Escape Through Death

Escape Through Death is a project I produced for Damn Joan’s “Happy Death” issue, chronicling the story of Henrietta Duterte, a Philadelphia undertaker who smuggled people escaping slavery through the city hidden in coffins. The mighty Kaitlyn Greenidge wrote a piece weaving her personal story and deep historical understanding with the events of Henrietta’s life, and we worked with the team at Mighty Oak to make the above video. Special shout to Lauren Teng, who was the heart and soul of every piece of media we made, a magic person. Transcript for the video is here.

Excerpt from Escape Through Death

by Kaitlyn Greenidge

For enslaved people, the journey from life to death was often a way to talk about freedom, about liberation, in metaphor. It was a journey they knew intimately. The parallels are most striking in the story of Henrietta Duterte—a daring woman who used her undertaking business to smuggle escaped slaves to freedom as part of the Underground Railroad. The image of Duterte hiding fugitives in coffins is an enduring one—the provocative connection of life and death, the question of liberation, and the idea of great transformation coming from what, to the outside world, appears to be a moment of lowest tragedy. How I wish I’d known about Duterte as a teenager—she would surely have become my lifelong heroine.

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Like many Americans, when I first learned about slavery and the Underground Railroad, I flattered myself by believing that I would have had the courage to resist, the determination and the faith to fight to end slavery by any means necessary. I like to think I would have been as brave as Duterte, to put my business and my life at risk in order to save others. I love the Harriet Tubman legend that she traveled with a pistol to protect herself from slave catchers and also to encourage those who momentarily lost faith to keep going. She would supposedly cock her pistol to those who quailed and say, “Dead negroes tell no tales.”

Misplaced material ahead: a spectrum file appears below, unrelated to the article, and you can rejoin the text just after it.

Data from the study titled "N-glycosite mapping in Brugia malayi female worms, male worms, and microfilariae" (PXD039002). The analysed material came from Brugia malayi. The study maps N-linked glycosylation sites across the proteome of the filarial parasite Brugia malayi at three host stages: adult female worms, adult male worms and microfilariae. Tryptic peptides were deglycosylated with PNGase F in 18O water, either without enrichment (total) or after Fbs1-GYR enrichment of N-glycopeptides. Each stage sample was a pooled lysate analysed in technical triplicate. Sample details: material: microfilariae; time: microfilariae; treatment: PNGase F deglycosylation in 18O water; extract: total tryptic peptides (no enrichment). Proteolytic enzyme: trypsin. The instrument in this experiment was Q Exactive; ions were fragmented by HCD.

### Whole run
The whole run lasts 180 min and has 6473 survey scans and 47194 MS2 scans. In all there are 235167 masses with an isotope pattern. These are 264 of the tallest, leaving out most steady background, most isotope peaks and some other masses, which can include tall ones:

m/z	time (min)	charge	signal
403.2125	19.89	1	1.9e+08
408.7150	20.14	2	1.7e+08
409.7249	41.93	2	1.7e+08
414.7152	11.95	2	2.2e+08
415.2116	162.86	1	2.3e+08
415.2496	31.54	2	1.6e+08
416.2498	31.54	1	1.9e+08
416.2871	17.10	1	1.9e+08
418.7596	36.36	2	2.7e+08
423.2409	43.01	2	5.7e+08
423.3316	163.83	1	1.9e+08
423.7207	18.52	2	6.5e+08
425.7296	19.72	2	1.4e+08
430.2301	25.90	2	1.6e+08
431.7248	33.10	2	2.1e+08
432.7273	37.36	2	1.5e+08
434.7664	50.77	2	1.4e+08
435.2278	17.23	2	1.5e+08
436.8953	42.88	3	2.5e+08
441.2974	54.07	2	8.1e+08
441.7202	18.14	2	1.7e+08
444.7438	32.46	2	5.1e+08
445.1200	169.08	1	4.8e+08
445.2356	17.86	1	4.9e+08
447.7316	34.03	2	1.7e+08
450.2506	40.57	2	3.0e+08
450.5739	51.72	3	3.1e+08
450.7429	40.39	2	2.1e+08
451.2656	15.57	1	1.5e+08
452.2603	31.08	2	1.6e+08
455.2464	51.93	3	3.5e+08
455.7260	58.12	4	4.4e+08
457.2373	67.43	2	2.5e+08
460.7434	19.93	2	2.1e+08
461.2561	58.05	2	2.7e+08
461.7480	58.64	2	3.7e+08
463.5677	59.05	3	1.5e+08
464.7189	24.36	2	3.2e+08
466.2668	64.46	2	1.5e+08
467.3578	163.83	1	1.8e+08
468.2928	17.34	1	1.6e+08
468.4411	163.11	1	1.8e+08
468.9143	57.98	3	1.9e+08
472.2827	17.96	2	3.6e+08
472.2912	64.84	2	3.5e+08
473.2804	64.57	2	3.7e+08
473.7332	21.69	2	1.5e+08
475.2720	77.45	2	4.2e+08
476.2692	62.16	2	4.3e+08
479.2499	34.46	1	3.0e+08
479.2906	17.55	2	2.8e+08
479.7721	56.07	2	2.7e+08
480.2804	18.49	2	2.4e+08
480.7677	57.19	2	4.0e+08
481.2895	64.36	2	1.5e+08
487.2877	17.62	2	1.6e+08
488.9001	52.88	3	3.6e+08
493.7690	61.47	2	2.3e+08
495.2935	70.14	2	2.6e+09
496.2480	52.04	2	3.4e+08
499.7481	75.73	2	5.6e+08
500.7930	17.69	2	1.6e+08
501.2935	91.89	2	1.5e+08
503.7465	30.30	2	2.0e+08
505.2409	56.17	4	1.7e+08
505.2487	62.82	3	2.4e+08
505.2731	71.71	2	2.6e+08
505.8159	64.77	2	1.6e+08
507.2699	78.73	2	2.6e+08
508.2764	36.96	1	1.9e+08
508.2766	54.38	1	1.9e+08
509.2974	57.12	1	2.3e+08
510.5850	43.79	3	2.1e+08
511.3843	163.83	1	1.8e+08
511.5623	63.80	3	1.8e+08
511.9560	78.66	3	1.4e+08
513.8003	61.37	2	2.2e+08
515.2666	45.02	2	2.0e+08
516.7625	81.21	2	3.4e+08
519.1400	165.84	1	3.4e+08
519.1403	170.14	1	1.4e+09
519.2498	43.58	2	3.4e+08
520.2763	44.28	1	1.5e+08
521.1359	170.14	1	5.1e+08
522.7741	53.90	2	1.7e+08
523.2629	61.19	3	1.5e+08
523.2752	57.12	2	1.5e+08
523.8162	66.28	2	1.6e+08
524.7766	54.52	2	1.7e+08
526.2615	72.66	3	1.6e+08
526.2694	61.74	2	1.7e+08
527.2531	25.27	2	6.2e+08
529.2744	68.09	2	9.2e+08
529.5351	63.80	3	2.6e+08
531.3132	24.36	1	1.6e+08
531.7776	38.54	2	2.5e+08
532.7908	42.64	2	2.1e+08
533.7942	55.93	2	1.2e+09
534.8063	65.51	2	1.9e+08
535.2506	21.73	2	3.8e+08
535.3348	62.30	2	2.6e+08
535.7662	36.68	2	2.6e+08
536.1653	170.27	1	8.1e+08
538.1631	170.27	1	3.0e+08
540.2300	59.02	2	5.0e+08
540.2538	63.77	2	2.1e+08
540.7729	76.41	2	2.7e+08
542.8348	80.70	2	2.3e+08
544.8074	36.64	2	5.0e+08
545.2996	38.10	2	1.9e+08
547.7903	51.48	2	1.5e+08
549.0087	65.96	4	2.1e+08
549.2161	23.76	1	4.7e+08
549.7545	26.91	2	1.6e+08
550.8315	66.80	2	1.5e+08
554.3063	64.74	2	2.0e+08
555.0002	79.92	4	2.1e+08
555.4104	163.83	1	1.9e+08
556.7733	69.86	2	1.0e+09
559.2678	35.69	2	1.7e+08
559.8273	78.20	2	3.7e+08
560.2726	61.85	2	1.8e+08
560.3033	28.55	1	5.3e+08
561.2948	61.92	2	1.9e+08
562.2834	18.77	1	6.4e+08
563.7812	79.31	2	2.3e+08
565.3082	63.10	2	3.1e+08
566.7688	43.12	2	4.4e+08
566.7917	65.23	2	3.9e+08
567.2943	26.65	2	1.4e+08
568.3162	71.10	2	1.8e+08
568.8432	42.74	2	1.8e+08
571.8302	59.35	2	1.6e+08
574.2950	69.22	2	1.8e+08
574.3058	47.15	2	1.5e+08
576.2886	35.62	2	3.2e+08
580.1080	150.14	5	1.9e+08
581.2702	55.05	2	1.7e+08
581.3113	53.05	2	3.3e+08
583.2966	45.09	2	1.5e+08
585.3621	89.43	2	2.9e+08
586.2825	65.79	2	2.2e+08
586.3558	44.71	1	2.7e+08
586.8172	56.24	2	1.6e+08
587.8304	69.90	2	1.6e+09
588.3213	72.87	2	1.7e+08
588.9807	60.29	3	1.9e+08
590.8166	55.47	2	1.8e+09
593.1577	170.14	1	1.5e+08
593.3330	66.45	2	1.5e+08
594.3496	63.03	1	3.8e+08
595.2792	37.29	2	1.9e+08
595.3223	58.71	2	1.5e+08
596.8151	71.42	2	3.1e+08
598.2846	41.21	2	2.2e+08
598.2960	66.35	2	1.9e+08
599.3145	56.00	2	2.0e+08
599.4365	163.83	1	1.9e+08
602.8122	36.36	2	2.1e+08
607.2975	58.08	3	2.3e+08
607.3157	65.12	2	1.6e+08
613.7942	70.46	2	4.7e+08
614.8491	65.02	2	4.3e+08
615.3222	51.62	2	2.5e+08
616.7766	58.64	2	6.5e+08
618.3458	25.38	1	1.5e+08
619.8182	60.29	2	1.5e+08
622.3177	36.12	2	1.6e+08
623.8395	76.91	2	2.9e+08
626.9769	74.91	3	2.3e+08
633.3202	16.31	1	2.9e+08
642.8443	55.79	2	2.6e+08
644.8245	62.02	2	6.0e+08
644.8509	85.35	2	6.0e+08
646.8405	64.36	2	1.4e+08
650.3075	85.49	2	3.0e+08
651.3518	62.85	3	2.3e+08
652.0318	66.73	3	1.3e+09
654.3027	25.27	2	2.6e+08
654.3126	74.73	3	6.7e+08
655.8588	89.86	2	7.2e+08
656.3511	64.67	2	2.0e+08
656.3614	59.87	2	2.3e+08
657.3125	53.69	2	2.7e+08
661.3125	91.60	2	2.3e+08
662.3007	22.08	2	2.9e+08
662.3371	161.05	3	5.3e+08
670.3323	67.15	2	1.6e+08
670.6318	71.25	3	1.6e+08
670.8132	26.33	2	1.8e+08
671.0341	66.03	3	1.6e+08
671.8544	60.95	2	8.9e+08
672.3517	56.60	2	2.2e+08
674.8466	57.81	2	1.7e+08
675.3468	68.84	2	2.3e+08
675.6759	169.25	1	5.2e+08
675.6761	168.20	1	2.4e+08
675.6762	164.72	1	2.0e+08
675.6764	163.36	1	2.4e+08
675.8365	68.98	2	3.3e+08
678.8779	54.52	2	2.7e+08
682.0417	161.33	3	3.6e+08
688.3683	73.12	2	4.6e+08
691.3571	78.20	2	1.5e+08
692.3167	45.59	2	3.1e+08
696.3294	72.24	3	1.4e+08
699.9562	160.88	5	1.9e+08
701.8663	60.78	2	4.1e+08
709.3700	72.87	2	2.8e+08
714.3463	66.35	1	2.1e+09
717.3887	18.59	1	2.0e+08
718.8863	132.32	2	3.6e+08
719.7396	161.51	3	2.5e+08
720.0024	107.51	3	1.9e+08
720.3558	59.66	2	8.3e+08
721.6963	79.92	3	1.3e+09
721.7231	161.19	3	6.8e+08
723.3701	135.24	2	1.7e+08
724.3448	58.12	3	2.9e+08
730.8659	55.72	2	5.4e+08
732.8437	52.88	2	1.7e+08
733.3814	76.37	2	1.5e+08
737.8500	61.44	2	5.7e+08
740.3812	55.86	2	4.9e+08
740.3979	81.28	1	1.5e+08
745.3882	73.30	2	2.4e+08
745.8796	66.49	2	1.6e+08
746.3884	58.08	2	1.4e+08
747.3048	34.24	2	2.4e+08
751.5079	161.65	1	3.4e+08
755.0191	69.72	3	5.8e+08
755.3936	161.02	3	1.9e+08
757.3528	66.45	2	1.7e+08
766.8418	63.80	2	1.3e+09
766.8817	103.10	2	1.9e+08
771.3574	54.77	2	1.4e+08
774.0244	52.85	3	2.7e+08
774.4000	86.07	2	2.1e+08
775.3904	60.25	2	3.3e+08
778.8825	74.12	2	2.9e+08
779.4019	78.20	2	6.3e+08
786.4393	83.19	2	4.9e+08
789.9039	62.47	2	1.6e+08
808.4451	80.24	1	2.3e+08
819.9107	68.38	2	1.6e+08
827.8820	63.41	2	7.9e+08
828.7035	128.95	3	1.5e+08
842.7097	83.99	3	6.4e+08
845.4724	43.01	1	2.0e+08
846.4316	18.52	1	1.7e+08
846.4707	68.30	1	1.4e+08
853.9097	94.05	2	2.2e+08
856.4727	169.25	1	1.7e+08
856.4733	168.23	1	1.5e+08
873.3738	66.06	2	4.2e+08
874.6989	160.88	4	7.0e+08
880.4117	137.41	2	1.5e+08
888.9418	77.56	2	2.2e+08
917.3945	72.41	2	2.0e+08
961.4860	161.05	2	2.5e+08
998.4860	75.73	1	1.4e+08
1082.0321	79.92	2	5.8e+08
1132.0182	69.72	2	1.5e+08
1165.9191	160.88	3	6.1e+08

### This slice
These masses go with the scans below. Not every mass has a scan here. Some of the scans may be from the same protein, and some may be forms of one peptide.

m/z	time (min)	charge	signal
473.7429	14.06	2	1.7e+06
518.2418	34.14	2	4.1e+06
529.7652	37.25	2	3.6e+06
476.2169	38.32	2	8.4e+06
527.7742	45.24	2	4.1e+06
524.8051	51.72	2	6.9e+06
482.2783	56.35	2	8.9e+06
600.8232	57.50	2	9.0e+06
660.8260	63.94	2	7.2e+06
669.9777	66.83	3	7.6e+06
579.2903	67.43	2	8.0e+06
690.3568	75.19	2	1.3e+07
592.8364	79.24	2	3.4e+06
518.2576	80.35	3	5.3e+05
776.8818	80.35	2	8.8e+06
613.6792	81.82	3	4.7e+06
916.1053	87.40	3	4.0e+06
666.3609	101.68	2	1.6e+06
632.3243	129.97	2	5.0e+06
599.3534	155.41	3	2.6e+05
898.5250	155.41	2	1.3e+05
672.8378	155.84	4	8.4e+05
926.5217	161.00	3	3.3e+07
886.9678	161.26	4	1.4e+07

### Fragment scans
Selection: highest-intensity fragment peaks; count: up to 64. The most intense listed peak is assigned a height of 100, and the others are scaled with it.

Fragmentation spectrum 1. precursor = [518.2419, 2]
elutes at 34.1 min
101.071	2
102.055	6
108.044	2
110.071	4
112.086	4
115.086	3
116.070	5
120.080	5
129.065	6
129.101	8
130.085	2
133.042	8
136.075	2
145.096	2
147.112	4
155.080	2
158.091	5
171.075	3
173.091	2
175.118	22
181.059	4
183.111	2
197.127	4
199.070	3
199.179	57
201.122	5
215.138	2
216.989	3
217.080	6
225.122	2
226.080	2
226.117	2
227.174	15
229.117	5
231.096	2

I imagine that in every coffin Henrietta moved, there were similar moments of very real terror, doubt, and resignation. They are a part of any path toward liberation, especially in a world that conspires to make sure you stay unfree. Knowing this reminds me that I am not exceptional in my moments of fear or hesitation. Many more who’ve passed before me have had them too.

I am continually surprised by the ingenuity of our ancestors and their ability to take the fewest possible resources and create a living thing. We can take death and use it to save lives. From our limited resources, whole realms of art, of culture, of music, of literature, of language have sprung forth, ones so rich and valuable that people all over the world try to steal them—including, especially, the very people who make it a point of telling us we are useless. Your living neighbors won’t give you a place at the inn. No matter. You will sleep among the graves of your kinfolk and dream up another possibility, one your antagonists never, ever, could conceive as possible.  

Read the entire essay here.